I was pleasantly surprised to see Hasselblad’s email in my inbox. After long radio silence, I feared they were no longer invested in professional photography. As much as mirrorless full-frame systems dominate the world of photography, there is still a market for medium format photography. One of the drawbacks has been a lack of fast aperture prime lenses. So, the announcement of the X2D 100c and Hasselblad 55mm f2.5 XCD lens brought a rush of excitement.
The 55mm f2.5 XCD is an ideal focal length for a variety of applications. It is lightweight, compact, and you can attach it to your camera and leave it there most of the time. It being a Hasselblad, you know you will get vibrant, true-to-life tones, and the images will be beautiful. Is it worth $3,699? We think so. Keep reading to find out more.
Table of Contents
The Big Picture
The Hasselblad 55mm f2.5 XCD lens is a lightweight, compact, fast aperture medium format lens. It is an excellent choice for portraits, landscapes, cityscapes, photojournalism, weddings, product, architectural details, and street photography. Indeed, it is an ideal choice to remain attached to your camera most of the time.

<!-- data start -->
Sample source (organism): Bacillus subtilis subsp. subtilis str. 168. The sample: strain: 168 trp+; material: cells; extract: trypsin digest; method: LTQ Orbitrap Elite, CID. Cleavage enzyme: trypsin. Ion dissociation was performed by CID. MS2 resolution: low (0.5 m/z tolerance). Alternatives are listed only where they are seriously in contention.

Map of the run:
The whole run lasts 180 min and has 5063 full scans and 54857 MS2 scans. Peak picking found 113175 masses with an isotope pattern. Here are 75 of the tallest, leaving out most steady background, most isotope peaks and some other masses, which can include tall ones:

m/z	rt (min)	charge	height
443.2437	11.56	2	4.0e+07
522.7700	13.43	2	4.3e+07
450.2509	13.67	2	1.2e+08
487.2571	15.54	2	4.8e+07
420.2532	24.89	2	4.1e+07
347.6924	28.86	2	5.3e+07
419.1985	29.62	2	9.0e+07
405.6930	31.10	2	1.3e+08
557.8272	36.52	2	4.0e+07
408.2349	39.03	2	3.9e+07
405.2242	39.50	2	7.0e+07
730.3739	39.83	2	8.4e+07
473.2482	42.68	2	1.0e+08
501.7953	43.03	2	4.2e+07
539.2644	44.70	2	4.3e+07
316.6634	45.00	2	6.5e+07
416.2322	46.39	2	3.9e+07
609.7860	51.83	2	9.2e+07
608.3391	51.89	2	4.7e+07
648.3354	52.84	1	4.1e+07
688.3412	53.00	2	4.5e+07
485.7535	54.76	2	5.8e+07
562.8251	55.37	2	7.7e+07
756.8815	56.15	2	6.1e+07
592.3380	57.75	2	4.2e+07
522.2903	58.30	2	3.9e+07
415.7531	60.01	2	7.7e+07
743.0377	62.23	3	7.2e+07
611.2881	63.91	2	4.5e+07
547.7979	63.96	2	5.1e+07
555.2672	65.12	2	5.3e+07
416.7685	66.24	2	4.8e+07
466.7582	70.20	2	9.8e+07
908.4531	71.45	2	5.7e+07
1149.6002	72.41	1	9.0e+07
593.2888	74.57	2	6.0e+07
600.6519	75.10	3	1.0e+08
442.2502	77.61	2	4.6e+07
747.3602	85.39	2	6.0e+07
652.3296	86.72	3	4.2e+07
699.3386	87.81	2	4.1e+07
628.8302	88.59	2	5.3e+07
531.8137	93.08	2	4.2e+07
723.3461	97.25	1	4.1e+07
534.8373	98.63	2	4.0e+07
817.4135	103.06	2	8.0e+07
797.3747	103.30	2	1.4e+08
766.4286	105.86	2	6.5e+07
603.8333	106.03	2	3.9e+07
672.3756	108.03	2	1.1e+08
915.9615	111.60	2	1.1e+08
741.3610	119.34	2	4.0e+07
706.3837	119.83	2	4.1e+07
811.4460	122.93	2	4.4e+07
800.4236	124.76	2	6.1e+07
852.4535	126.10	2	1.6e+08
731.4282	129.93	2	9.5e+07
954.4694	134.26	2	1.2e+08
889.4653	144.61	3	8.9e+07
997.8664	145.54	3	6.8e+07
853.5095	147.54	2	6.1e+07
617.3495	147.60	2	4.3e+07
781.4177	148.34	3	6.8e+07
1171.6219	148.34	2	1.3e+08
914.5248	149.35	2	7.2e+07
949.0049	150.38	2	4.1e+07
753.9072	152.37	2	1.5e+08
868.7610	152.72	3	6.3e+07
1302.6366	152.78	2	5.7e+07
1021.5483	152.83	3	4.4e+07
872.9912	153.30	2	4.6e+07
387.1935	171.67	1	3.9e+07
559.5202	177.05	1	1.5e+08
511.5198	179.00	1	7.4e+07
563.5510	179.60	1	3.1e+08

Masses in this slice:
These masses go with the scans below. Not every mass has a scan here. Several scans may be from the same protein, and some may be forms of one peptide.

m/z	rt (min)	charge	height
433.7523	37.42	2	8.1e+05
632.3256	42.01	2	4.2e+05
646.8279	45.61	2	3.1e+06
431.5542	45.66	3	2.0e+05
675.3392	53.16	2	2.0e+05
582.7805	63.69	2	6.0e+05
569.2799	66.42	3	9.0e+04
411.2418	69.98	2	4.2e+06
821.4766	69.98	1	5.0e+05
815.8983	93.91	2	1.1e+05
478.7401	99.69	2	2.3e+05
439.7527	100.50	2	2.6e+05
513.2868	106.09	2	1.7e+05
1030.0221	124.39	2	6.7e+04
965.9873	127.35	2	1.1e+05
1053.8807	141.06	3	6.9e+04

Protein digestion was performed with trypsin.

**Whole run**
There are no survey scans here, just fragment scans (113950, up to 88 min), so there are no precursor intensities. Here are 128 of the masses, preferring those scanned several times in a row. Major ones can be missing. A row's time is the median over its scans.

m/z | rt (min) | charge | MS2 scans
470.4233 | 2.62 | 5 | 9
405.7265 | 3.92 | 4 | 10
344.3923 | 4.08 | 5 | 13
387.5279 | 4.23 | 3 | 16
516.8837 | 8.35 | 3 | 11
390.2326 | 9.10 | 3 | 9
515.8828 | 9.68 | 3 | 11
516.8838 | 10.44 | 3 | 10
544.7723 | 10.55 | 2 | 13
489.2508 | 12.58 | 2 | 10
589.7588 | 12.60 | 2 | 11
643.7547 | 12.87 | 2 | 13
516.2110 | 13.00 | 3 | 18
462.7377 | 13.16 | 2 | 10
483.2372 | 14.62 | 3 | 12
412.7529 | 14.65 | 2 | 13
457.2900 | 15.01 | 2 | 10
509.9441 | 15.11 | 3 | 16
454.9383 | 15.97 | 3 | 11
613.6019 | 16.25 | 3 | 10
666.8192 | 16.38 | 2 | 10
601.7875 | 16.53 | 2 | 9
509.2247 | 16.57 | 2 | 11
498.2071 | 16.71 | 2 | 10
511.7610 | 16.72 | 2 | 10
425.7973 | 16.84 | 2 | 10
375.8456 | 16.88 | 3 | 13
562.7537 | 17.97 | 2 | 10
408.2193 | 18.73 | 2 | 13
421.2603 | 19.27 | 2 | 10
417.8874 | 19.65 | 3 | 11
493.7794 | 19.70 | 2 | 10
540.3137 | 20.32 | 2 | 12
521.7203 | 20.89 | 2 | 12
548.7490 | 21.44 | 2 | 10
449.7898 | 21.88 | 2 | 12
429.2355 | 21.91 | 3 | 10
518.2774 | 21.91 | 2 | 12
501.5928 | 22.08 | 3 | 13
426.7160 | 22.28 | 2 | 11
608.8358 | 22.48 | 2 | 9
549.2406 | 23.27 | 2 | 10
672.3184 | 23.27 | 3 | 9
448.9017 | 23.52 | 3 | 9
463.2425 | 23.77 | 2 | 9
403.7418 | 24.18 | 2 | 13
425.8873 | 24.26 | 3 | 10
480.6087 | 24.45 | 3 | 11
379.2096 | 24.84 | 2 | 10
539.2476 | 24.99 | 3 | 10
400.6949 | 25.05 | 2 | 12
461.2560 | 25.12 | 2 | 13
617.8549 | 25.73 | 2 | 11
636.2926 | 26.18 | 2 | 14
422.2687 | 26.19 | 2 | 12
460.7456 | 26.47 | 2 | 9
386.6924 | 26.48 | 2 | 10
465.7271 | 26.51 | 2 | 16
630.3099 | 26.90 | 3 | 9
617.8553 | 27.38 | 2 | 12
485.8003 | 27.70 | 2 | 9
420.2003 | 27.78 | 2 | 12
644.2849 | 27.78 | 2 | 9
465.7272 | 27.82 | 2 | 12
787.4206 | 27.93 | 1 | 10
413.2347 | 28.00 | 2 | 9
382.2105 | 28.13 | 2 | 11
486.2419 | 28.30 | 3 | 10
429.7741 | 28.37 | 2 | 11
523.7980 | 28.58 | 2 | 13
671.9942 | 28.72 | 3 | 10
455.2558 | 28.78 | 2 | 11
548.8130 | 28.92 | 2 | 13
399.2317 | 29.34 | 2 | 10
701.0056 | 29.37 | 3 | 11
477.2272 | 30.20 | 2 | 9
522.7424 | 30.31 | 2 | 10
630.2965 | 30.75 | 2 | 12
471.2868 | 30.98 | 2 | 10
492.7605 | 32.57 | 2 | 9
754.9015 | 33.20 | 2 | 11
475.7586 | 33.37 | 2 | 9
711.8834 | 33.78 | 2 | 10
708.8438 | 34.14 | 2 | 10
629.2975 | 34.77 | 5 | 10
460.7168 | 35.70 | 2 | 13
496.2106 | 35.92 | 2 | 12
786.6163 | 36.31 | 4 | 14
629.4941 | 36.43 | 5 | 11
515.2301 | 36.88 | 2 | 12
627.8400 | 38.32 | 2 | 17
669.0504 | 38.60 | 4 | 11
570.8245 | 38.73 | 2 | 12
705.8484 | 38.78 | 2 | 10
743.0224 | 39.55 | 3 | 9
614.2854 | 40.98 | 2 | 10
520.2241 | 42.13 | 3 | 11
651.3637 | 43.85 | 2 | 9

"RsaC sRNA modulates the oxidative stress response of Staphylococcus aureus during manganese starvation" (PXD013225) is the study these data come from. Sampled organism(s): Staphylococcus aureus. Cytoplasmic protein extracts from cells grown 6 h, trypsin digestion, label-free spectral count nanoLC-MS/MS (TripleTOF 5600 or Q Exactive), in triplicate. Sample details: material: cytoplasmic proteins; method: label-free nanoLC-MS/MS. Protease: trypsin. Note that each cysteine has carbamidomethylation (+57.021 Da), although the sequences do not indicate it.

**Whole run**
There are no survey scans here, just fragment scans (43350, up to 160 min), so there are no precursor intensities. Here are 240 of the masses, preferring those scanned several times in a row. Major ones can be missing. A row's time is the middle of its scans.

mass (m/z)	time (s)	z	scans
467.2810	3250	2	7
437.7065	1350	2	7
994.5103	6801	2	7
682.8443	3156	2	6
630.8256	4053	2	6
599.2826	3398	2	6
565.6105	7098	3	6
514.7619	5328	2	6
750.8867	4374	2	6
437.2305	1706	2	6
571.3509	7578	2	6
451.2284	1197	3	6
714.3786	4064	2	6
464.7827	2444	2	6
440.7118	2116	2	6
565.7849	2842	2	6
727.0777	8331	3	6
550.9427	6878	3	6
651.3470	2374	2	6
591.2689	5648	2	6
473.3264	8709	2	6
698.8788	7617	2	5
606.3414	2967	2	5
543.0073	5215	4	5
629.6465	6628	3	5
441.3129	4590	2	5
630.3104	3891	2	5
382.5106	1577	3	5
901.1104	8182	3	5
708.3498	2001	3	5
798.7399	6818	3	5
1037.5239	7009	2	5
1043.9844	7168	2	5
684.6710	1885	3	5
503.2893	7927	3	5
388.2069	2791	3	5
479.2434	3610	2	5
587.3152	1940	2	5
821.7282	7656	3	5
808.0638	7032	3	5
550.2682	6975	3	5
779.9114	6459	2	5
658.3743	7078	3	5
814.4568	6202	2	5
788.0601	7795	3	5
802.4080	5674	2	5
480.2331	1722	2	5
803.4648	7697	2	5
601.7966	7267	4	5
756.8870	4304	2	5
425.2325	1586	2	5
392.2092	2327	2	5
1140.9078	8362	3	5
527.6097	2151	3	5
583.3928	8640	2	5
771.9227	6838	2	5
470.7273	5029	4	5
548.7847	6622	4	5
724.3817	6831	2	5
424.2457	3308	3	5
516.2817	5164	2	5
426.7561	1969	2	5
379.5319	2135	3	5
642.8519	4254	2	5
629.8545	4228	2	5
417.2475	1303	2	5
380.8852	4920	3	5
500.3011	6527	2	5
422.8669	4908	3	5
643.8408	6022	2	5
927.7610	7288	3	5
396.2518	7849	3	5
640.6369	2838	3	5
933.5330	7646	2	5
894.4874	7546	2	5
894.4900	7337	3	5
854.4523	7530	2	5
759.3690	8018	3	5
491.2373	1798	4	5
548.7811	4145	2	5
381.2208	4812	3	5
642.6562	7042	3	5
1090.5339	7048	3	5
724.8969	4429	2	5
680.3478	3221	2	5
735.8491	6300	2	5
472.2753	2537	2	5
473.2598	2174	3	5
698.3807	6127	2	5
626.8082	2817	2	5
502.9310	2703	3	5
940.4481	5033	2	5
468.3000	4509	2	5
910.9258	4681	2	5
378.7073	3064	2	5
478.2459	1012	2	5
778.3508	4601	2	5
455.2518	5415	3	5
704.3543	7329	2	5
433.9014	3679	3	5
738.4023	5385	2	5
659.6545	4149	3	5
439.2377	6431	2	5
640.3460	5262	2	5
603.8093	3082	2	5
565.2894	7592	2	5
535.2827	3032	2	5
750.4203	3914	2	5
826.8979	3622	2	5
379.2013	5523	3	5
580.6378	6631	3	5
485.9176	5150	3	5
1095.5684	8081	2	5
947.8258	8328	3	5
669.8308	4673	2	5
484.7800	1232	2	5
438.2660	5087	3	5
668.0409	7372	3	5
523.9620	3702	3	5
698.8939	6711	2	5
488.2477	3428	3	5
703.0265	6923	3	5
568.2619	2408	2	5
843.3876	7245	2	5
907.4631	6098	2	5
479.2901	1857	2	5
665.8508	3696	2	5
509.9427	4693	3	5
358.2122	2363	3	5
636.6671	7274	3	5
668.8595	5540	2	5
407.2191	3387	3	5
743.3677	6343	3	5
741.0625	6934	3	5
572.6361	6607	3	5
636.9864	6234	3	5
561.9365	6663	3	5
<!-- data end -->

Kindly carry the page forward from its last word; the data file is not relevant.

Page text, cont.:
The lens boasts a premium all-metal design. It isn’t fully weather resistant, but it handles succinctly in moderate rain, dusty wind, and hot temperatures. I wouldn’t suggest pushing the limit and photographing in adverse weather conditions. The Hasselblad 55mm f2.5 XCD quickly focuses in most lighting conditions, except for stark backlit conditions. You may experience a bit of hunting, but it does get there.
The best thing about this lens is its stellar image quality. It produces sharp images with bountiful details. Colors are true to life with an editorial flare. Photographers can skip editing altogether if they want.
- Beautiful colors and nearly perfect contrast
- Ideal focal length
- Plenty of character and minimal imperfections
- You can skip editing altogether if you want.
- Premium all-metal design
- Simple to use
- Not fully weather-sealed
- It can be slow in drastically backlit environments.
The design of the Hasselblad 55mm f2.5 XCD isn’t groundbreaking or innovative. However, what it does do, it does very well. Hasselblad has excelled in creating a lens and camera that feel like a natural extension of oneself.